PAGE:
Had I read the reviews at Amazon first, I probably would not have read the book. It is just too much of a rant. And for a book that's ultimately supposed to be about showing how to lead, I completely disagree with his practice of complaining 90% of the time. That's not leading, it's bitching.

Wednesday, September 06, 2006

What is a Great Developer

I have taken this completely from Eric Wise.

A great developer is a person who:

  1. Understands that different tools and languages excel at different tasks. They do not engage in "zealotry" choosing only one pattern or paradigm and jamming it into every problem situation.
  2. Understands that the goal of development is to produce "Working Software". Anything that distracts from working software should be shunned.
  3. Realizes that they will not be the only or last person to experience the code. Avoids unecessary complexity and comments where appropriate.
  4. Gets along with other developers. Realizes there are many solutions that can viably solve a problem and that their way is not always right or best. Is able to be a leader and take direction equally well.
  5. Gets along with end users. Is able to explain technical concepts in "layman terms". Over time, builds a trusting relationship with end users and becomes an advisor, not a dictator, for software requests. Makes every effort to learn the domain from the user perspective.
  6. Is intellectually honest. Does not over or underestimate deadlines, provides software in a timely fashion.
  7. Is always watchful. Constantly looks for ways to improve the day to day productivity and end user experience.
I thought that there could be some other things added. Here are my additions
3b. Documents the process to make it easier for others to understand.
7b. Is constantly learning new skills and techniques to use when appropriate.
8. Is available to listen, and offer suggestions when approached by other developers.
9. Is always available to others.

I believe that the great develop has great skills, but is also available as a mentor. Relationships with clients take time, but are equally important, always take an opportunity to improve your relationships with your clients.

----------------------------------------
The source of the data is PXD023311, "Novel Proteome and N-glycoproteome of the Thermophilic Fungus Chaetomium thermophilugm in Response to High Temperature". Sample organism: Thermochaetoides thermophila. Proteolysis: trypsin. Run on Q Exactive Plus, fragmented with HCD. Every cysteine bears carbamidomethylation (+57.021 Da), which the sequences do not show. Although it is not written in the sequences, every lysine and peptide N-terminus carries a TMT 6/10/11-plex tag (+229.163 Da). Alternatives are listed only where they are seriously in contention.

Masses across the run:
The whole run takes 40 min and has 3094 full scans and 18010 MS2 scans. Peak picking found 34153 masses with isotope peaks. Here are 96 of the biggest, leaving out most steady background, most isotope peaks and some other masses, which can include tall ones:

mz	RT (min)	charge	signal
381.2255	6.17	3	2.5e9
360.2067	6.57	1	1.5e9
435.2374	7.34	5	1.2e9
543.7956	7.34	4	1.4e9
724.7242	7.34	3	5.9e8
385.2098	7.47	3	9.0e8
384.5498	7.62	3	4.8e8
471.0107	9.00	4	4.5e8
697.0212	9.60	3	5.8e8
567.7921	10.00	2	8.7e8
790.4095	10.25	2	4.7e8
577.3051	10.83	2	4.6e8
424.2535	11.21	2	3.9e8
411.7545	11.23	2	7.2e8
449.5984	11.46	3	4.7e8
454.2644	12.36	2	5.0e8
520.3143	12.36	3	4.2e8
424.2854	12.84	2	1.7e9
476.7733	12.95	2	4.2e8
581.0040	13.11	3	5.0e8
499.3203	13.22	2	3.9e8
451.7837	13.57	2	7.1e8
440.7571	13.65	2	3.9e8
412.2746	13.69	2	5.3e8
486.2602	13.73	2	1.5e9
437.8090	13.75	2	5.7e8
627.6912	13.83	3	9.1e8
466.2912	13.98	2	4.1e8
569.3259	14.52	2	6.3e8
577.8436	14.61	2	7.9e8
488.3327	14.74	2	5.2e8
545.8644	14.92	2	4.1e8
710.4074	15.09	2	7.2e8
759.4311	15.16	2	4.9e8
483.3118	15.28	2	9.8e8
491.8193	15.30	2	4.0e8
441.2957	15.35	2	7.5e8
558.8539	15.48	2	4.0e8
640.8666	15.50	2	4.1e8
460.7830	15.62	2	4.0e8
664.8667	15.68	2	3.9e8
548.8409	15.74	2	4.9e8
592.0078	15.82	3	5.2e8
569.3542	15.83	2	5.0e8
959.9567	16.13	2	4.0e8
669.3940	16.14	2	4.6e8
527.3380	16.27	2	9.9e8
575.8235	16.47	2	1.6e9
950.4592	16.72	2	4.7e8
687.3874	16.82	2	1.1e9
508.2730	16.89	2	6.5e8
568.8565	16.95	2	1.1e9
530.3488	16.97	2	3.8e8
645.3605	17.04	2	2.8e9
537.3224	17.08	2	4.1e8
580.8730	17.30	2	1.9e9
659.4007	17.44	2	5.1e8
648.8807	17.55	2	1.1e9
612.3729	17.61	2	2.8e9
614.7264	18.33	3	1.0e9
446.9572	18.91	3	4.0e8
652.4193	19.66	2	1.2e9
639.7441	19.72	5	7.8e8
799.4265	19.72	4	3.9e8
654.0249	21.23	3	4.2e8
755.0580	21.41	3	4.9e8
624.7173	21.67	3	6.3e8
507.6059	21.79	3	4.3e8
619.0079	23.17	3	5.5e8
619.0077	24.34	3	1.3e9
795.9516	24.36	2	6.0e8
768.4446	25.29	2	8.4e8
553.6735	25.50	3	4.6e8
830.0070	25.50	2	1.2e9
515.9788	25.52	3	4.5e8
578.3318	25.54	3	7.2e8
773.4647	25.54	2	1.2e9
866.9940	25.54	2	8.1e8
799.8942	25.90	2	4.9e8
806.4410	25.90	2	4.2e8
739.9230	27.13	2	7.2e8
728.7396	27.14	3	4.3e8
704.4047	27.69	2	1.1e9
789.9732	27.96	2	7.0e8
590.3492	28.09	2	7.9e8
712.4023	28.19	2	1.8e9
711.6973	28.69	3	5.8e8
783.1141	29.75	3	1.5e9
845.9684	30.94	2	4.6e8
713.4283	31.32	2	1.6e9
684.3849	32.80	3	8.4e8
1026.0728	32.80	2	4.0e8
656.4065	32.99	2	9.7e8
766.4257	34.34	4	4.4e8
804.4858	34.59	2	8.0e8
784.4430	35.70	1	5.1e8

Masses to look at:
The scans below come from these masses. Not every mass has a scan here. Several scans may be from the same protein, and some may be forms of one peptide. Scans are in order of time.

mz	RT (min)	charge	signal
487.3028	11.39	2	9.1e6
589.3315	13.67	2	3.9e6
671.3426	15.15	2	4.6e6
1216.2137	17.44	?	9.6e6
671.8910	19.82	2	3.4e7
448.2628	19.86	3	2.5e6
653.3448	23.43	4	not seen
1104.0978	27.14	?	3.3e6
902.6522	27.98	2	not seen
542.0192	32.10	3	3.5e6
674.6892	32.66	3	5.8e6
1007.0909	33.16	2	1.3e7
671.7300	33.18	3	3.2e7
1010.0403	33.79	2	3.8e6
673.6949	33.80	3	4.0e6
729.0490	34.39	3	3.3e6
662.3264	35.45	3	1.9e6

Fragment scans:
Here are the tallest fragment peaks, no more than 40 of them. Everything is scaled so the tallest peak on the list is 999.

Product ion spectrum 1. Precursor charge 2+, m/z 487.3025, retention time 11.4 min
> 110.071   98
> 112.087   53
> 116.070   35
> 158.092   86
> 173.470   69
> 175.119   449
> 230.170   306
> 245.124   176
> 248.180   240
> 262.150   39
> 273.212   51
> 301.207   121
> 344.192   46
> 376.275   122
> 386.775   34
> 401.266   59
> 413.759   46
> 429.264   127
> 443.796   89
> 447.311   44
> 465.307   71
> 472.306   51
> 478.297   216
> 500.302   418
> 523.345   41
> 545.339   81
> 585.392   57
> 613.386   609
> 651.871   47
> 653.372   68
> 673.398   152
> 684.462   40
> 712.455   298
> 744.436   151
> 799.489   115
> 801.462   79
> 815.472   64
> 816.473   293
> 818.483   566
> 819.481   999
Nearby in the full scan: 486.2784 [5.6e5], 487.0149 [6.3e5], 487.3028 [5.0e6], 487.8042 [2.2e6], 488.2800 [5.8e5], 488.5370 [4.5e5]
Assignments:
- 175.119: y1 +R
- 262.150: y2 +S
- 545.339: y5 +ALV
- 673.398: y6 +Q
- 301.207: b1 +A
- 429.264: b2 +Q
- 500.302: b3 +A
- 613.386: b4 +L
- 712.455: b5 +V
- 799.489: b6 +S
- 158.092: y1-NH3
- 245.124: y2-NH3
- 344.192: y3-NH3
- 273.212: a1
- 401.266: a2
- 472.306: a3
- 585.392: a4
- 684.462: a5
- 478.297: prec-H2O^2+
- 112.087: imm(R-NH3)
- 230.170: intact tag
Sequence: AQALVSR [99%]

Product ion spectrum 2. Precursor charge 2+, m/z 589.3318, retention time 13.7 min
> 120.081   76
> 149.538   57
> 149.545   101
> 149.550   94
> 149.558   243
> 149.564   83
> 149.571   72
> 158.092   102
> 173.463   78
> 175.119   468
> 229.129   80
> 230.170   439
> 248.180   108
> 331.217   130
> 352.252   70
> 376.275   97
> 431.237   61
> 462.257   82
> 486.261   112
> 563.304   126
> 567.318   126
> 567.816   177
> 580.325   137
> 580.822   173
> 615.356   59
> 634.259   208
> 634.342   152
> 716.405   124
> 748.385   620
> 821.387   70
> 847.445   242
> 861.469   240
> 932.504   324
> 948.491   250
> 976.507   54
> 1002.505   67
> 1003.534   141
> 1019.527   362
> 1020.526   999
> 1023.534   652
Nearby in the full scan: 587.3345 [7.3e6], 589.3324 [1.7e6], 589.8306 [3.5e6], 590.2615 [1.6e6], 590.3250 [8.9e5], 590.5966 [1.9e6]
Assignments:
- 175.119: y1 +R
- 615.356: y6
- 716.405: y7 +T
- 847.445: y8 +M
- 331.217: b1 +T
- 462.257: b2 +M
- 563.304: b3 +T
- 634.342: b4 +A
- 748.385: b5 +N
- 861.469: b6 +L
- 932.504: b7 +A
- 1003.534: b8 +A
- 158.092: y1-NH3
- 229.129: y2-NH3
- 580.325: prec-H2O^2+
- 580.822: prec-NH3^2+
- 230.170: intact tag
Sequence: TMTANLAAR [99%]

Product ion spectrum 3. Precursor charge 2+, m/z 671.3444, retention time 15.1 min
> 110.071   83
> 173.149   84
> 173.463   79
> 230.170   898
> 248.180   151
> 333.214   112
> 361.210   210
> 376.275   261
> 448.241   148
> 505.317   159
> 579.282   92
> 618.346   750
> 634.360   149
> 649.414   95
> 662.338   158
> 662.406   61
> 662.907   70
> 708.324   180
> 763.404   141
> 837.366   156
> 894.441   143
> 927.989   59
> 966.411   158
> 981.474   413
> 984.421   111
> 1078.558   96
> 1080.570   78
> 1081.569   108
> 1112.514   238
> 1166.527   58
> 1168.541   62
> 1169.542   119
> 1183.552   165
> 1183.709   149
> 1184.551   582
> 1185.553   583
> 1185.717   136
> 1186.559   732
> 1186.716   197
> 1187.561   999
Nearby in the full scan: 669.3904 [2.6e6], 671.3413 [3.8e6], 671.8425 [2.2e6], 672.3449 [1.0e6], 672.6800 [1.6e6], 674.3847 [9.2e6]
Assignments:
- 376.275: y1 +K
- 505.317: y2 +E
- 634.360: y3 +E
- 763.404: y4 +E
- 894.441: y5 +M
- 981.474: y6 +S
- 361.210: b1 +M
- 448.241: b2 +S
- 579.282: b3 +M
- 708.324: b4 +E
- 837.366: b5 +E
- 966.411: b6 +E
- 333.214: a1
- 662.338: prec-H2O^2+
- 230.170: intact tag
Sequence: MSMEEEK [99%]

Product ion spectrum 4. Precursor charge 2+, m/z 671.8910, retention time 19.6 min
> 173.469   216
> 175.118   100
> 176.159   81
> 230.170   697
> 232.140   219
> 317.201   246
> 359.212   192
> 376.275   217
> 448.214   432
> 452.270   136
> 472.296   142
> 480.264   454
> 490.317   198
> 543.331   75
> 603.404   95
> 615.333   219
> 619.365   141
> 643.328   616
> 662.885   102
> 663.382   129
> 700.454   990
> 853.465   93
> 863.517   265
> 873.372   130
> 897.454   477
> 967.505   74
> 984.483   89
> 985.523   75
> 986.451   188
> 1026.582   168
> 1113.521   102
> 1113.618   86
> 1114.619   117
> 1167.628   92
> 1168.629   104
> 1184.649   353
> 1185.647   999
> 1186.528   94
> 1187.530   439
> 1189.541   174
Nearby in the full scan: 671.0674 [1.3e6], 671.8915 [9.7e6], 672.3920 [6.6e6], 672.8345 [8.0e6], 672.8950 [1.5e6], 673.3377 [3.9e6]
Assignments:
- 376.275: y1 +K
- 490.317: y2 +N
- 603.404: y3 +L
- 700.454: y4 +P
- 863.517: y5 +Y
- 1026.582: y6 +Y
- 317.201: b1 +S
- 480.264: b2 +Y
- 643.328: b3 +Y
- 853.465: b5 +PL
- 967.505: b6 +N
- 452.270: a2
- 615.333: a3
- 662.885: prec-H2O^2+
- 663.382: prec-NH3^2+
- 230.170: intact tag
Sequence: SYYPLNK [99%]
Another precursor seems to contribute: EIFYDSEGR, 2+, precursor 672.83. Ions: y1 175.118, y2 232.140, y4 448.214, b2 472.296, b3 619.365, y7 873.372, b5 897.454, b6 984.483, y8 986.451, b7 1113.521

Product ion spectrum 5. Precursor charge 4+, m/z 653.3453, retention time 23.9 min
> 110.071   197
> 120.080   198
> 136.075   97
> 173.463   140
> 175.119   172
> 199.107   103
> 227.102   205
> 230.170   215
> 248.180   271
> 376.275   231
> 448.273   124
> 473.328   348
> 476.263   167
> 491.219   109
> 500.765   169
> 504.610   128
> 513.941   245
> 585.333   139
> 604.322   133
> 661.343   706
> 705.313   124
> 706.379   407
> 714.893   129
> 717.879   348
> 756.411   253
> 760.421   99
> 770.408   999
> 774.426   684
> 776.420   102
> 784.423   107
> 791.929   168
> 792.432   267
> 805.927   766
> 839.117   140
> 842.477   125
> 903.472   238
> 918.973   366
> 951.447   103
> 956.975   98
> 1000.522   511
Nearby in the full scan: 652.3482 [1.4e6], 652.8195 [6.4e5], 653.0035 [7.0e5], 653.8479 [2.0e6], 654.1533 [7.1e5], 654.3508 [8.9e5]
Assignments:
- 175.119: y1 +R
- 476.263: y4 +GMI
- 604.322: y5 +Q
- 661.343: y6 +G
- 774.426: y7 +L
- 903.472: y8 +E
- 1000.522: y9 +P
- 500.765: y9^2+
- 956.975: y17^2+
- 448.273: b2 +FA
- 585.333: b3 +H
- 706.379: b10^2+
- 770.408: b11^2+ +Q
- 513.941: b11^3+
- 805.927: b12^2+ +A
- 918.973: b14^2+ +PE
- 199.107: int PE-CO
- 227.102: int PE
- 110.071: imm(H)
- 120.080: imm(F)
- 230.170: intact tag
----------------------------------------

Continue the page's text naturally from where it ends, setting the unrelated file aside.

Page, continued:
Scroll wheel working

Victories come in small packages.

I have been having to program in VB6 a lot lately and I've been very annoyed by the fact that my scroll wheel doesn't work here. This is the only application that I have that the scroll wheel doesn't work on. The funny thing, is that several years ago I didn't even want a scroll wheel. Now I want to beat someone with a rubber duck if they have a mouse without it.

Anyway, out of frustration, I downloaded and installed the Logitech drivers on my PC and viola!!! I can use my scroll wheel. I also stumbled across a Microsoft post regarding this problem. If you have it, try installing your drivers first, it's probably more reliable than depending on the drivers built-in to the OS. But if that doesn't work then install the VB6MouseWheel.exe.

Tuesday, September 05, 2006

NUnit Addin

I've been wondering why NUnit hadn't just been integrated with the IDE, now I don't have to wonder. It has been.

If you are using VS2005 and want to use the NUnit plugin with your IDE, then get it from Netlogics. I link to a site other than sourceforge, because the installation instructions are here.

Friday, September 01, 2006

Text Parsing

Oooh. I am going to get to take 1 file that's 120 MB and parse it into approximately 40,000 files.

We received a single text file that contains the 40,000 files together, so I will get to write the program to find the start of each bill, find the account number and all information for that file, parse it and write it out to it's own file, containing the entire record wanted.

I'll post if there are any interesting challenges from this. The file appears to be fairly straight forward. There may be 3 or 4 challenges because it contains information from 2 different companies and the other company appears to have 2 or 3 formats for their data. I'll have to make sure I can recognize the format, then pull the required information from the required location.